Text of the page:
Nova Scotia

Every Nova Scotian could have first COVID-19 vaccine dose by end of June, premier says

Any Nova Scotian who wants a COVID-19 vaccine may be able to get their first shot by the end of June, Premier Iain Rankin said Thursday. He also signalled that Nova Scotia will be ending its practice of holding back the second dose of vaccines.

Premier Iain Rankin announced new vaccine timing details Thursday

Nova Scotia Premier Iain Rankin at Tuesday's COVID-19 briefing. (Communications Nova Scotia)

Any Nova Scotian who wants a COVID-19 vaccine may be able to get their first shot by the end of June, Premier Iain Rankin said Thursday.

The news comes after Canada's National Advisory Committee on Immunization said Wednesday the maximum interval between the first and second doses of COVID-19 vaccines should increase to four months in order to boost the number of Canadians being vaccinated.

Rankin said given this new span of time, "logic would follow" that Nova Scotia could end its practice of holding back the second dose of vaccines.

Nova Scotia's chief medical officer of health, Dr. Robert Strang, is expected to give more details in a Friday press conference.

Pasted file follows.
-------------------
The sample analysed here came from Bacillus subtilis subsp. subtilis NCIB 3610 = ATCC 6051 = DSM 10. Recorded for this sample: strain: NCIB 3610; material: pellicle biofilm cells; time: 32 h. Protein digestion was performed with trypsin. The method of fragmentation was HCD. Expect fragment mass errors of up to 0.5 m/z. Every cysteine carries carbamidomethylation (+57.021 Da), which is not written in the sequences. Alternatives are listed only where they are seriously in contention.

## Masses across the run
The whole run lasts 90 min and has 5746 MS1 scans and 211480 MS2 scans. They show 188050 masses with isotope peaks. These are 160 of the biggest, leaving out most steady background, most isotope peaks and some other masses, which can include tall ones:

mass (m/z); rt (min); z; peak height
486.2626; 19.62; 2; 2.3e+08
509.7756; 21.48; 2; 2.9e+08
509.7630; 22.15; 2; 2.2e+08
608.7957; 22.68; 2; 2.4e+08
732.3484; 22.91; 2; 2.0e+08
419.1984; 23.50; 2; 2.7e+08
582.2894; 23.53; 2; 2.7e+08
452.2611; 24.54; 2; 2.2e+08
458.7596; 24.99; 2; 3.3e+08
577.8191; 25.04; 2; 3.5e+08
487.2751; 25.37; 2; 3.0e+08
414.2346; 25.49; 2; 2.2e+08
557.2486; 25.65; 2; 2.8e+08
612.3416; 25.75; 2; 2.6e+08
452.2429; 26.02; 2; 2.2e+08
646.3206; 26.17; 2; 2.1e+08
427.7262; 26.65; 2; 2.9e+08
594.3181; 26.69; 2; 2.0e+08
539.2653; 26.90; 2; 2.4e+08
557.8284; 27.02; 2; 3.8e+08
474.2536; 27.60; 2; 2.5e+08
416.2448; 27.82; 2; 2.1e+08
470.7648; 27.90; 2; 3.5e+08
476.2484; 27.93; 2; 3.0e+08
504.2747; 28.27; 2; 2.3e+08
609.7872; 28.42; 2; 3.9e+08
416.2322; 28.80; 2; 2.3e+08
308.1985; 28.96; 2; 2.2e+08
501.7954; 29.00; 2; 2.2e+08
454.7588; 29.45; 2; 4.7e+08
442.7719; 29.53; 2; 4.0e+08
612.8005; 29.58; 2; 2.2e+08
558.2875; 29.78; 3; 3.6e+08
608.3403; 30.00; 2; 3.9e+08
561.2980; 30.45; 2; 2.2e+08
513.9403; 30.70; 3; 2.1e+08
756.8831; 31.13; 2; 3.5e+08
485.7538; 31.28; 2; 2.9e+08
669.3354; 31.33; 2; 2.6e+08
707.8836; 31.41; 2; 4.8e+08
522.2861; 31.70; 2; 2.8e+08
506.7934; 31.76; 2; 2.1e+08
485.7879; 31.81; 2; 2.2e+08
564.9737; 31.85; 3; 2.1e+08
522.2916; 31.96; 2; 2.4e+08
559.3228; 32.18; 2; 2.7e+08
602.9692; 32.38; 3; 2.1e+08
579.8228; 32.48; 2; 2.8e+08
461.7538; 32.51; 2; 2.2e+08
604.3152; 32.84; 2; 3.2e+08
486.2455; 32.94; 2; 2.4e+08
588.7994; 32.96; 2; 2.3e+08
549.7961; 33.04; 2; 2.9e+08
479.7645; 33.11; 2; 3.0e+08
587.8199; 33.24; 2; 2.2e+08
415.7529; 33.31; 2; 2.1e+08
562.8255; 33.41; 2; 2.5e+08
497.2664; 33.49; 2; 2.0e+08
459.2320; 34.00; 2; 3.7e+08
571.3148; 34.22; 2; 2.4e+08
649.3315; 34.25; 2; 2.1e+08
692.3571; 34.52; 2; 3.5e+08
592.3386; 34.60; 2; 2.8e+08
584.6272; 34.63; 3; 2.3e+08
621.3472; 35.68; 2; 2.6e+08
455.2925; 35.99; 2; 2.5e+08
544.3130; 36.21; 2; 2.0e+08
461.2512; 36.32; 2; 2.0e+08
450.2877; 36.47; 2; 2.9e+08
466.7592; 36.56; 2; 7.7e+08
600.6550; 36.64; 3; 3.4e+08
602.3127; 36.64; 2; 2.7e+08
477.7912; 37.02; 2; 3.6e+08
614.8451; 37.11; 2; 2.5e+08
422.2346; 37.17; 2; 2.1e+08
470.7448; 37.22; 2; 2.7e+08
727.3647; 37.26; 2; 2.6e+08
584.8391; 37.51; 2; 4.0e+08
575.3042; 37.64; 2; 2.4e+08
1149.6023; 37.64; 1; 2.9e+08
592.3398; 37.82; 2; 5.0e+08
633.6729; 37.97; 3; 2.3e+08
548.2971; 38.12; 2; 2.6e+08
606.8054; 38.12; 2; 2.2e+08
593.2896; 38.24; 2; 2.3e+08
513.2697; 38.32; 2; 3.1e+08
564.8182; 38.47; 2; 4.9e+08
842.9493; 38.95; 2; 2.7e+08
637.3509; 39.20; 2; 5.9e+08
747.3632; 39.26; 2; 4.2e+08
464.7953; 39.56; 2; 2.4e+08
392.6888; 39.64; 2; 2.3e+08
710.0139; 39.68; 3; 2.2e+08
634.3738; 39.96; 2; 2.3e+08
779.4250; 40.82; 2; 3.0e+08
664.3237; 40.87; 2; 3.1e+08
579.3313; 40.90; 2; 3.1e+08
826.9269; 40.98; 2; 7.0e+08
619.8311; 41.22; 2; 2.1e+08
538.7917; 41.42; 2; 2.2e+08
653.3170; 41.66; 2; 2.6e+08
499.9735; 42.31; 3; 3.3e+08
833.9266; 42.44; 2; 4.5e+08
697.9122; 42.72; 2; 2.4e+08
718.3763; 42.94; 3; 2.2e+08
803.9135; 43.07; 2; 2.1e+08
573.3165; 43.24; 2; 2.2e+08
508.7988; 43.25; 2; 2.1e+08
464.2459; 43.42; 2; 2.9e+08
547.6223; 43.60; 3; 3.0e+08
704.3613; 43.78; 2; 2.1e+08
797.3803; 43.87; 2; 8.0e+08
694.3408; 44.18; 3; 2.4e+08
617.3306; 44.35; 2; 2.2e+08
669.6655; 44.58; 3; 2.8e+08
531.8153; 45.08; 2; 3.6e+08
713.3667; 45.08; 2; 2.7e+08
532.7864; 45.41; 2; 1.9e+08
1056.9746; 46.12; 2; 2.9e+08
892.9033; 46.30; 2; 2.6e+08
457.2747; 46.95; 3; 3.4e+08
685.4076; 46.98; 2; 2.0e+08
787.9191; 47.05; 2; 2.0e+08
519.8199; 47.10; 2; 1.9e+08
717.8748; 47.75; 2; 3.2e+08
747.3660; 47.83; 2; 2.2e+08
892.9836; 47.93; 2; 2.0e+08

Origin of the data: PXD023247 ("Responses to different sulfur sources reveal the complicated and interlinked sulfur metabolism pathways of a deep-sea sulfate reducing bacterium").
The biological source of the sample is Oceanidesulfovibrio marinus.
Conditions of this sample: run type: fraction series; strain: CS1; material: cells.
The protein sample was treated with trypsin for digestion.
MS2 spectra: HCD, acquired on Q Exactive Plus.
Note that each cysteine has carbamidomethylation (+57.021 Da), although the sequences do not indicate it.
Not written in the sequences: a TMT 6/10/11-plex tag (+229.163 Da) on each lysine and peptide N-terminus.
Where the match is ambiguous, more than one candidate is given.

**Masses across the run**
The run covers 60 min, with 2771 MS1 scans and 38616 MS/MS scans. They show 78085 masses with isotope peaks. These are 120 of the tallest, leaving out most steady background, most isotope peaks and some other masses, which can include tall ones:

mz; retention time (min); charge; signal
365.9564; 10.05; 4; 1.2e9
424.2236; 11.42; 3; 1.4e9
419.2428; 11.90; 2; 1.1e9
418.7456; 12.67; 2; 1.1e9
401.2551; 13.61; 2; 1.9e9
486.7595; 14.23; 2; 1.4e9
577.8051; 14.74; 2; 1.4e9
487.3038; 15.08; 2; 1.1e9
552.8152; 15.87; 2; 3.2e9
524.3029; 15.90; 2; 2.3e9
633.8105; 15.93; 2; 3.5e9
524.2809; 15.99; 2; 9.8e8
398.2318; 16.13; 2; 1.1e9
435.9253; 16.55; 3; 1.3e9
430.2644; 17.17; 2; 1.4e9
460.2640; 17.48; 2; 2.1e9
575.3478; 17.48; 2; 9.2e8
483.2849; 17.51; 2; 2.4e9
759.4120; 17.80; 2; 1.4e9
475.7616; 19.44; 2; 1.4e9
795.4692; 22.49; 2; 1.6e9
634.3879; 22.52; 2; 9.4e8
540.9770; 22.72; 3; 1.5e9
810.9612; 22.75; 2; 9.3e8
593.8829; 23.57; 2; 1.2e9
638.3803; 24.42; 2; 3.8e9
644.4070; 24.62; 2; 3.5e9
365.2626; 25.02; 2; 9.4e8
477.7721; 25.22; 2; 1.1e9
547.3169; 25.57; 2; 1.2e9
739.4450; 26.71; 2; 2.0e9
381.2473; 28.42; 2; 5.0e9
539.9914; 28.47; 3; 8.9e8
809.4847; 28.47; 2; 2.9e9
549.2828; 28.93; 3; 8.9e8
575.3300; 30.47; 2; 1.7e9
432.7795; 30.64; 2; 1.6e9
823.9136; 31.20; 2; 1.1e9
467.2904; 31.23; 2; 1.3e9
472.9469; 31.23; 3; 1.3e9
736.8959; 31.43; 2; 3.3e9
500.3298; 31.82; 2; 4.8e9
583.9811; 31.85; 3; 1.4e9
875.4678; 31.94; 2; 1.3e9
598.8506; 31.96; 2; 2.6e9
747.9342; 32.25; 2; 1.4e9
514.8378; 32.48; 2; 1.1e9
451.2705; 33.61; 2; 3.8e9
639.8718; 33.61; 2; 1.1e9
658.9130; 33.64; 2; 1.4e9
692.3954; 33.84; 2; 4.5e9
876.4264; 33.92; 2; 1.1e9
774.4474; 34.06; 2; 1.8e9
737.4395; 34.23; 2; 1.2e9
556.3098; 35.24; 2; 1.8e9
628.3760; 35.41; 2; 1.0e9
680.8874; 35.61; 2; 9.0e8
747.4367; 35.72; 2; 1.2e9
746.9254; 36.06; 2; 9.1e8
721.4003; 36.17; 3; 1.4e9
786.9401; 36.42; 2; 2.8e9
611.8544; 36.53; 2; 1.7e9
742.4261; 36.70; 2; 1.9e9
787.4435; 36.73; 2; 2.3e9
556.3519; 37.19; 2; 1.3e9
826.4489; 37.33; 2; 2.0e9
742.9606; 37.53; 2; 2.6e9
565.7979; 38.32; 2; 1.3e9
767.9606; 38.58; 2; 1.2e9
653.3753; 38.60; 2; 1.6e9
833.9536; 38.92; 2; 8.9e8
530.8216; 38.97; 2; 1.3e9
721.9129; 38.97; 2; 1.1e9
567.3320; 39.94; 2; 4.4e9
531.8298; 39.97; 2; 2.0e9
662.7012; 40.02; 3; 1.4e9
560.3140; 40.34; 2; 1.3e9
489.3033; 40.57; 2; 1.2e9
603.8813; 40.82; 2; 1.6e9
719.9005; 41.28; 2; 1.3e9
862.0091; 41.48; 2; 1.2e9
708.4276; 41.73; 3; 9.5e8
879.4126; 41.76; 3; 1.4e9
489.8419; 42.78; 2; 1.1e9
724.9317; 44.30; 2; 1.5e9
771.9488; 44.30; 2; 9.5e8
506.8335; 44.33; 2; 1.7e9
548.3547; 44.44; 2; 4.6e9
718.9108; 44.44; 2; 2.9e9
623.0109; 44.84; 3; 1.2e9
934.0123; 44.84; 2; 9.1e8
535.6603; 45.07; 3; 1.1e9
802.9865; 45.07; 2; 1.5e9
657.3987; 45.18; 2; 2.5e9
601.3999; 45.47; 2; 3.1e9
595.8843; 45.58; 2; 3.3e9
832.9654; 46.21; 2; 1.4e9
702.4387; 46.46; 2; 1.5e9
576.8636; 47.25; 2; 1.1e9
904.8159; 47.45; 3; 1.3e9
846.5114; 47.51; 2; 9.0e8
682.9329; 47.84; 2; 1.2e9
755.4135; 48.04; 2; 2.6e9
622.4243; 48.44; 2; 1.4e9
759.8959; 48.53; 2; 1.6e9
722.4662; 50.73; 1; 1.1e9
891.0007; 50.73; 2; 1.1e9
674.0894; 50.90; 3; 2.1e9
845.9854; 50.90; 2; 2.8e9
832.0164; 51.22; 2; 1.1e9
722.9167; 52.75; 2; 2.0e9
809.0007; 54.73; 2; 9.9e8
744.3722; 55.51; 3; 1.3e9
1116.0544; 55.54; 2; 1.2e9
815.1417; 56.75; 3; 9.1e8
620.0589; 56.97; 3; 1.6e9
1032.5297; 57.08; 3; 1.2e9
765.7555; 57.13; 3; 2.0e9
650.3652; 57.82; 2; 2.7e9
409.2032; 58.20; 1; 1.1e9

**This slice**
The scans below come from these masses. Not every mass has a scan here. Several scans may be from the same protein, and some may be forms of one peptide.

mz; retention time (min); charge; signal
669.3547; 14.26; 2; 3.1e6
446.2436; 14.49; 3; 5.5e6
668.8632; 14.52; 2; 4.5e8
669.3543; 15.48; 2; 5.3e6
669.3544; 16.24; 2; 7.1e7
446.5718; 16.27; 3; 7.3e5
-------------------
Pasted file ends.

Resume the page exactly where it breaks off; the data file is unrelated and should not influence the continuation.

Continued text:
3 new cases Thursday

Three new cases of the virus were reported in the province on Thursday, bringing the active total to 29 cases. 

All of the three new cases are in the central zone. Two are close contacts of previously reported cases, and the other case is under investigation.

Five people are currently in hospital with the virus, including two in intensive care.

East Coast Varsity School, a small private school in Dartmouth, N.S., said in a letter to families that a student had tested positive for COVID-19. The school said any close contacts of the student have been notified and are following public health protocols. 

Halifax-area restrictions lifting

Nova Scotia is also lifting restrictions on the Halifax area, less than a week after they were put in place, as COVID-19 cases remain low.

Many of the restrictions that came into effect last Saturday, Feb. 27, around restaurant hours, sport competitions, performances and non-essential travel, will end Friday at 8 a.m.

"Last week we were worried about increased case numbers in Halifax but what we are seeing this week warrants lifting some restrictions early," Rankin said in a release.

Nova Scotia saw 10 new cases of COVID-19 last Friday, the highest number the province has seen since Jan. 6, when 12 new cases were reported. But cases remained below 10 throughout the past week.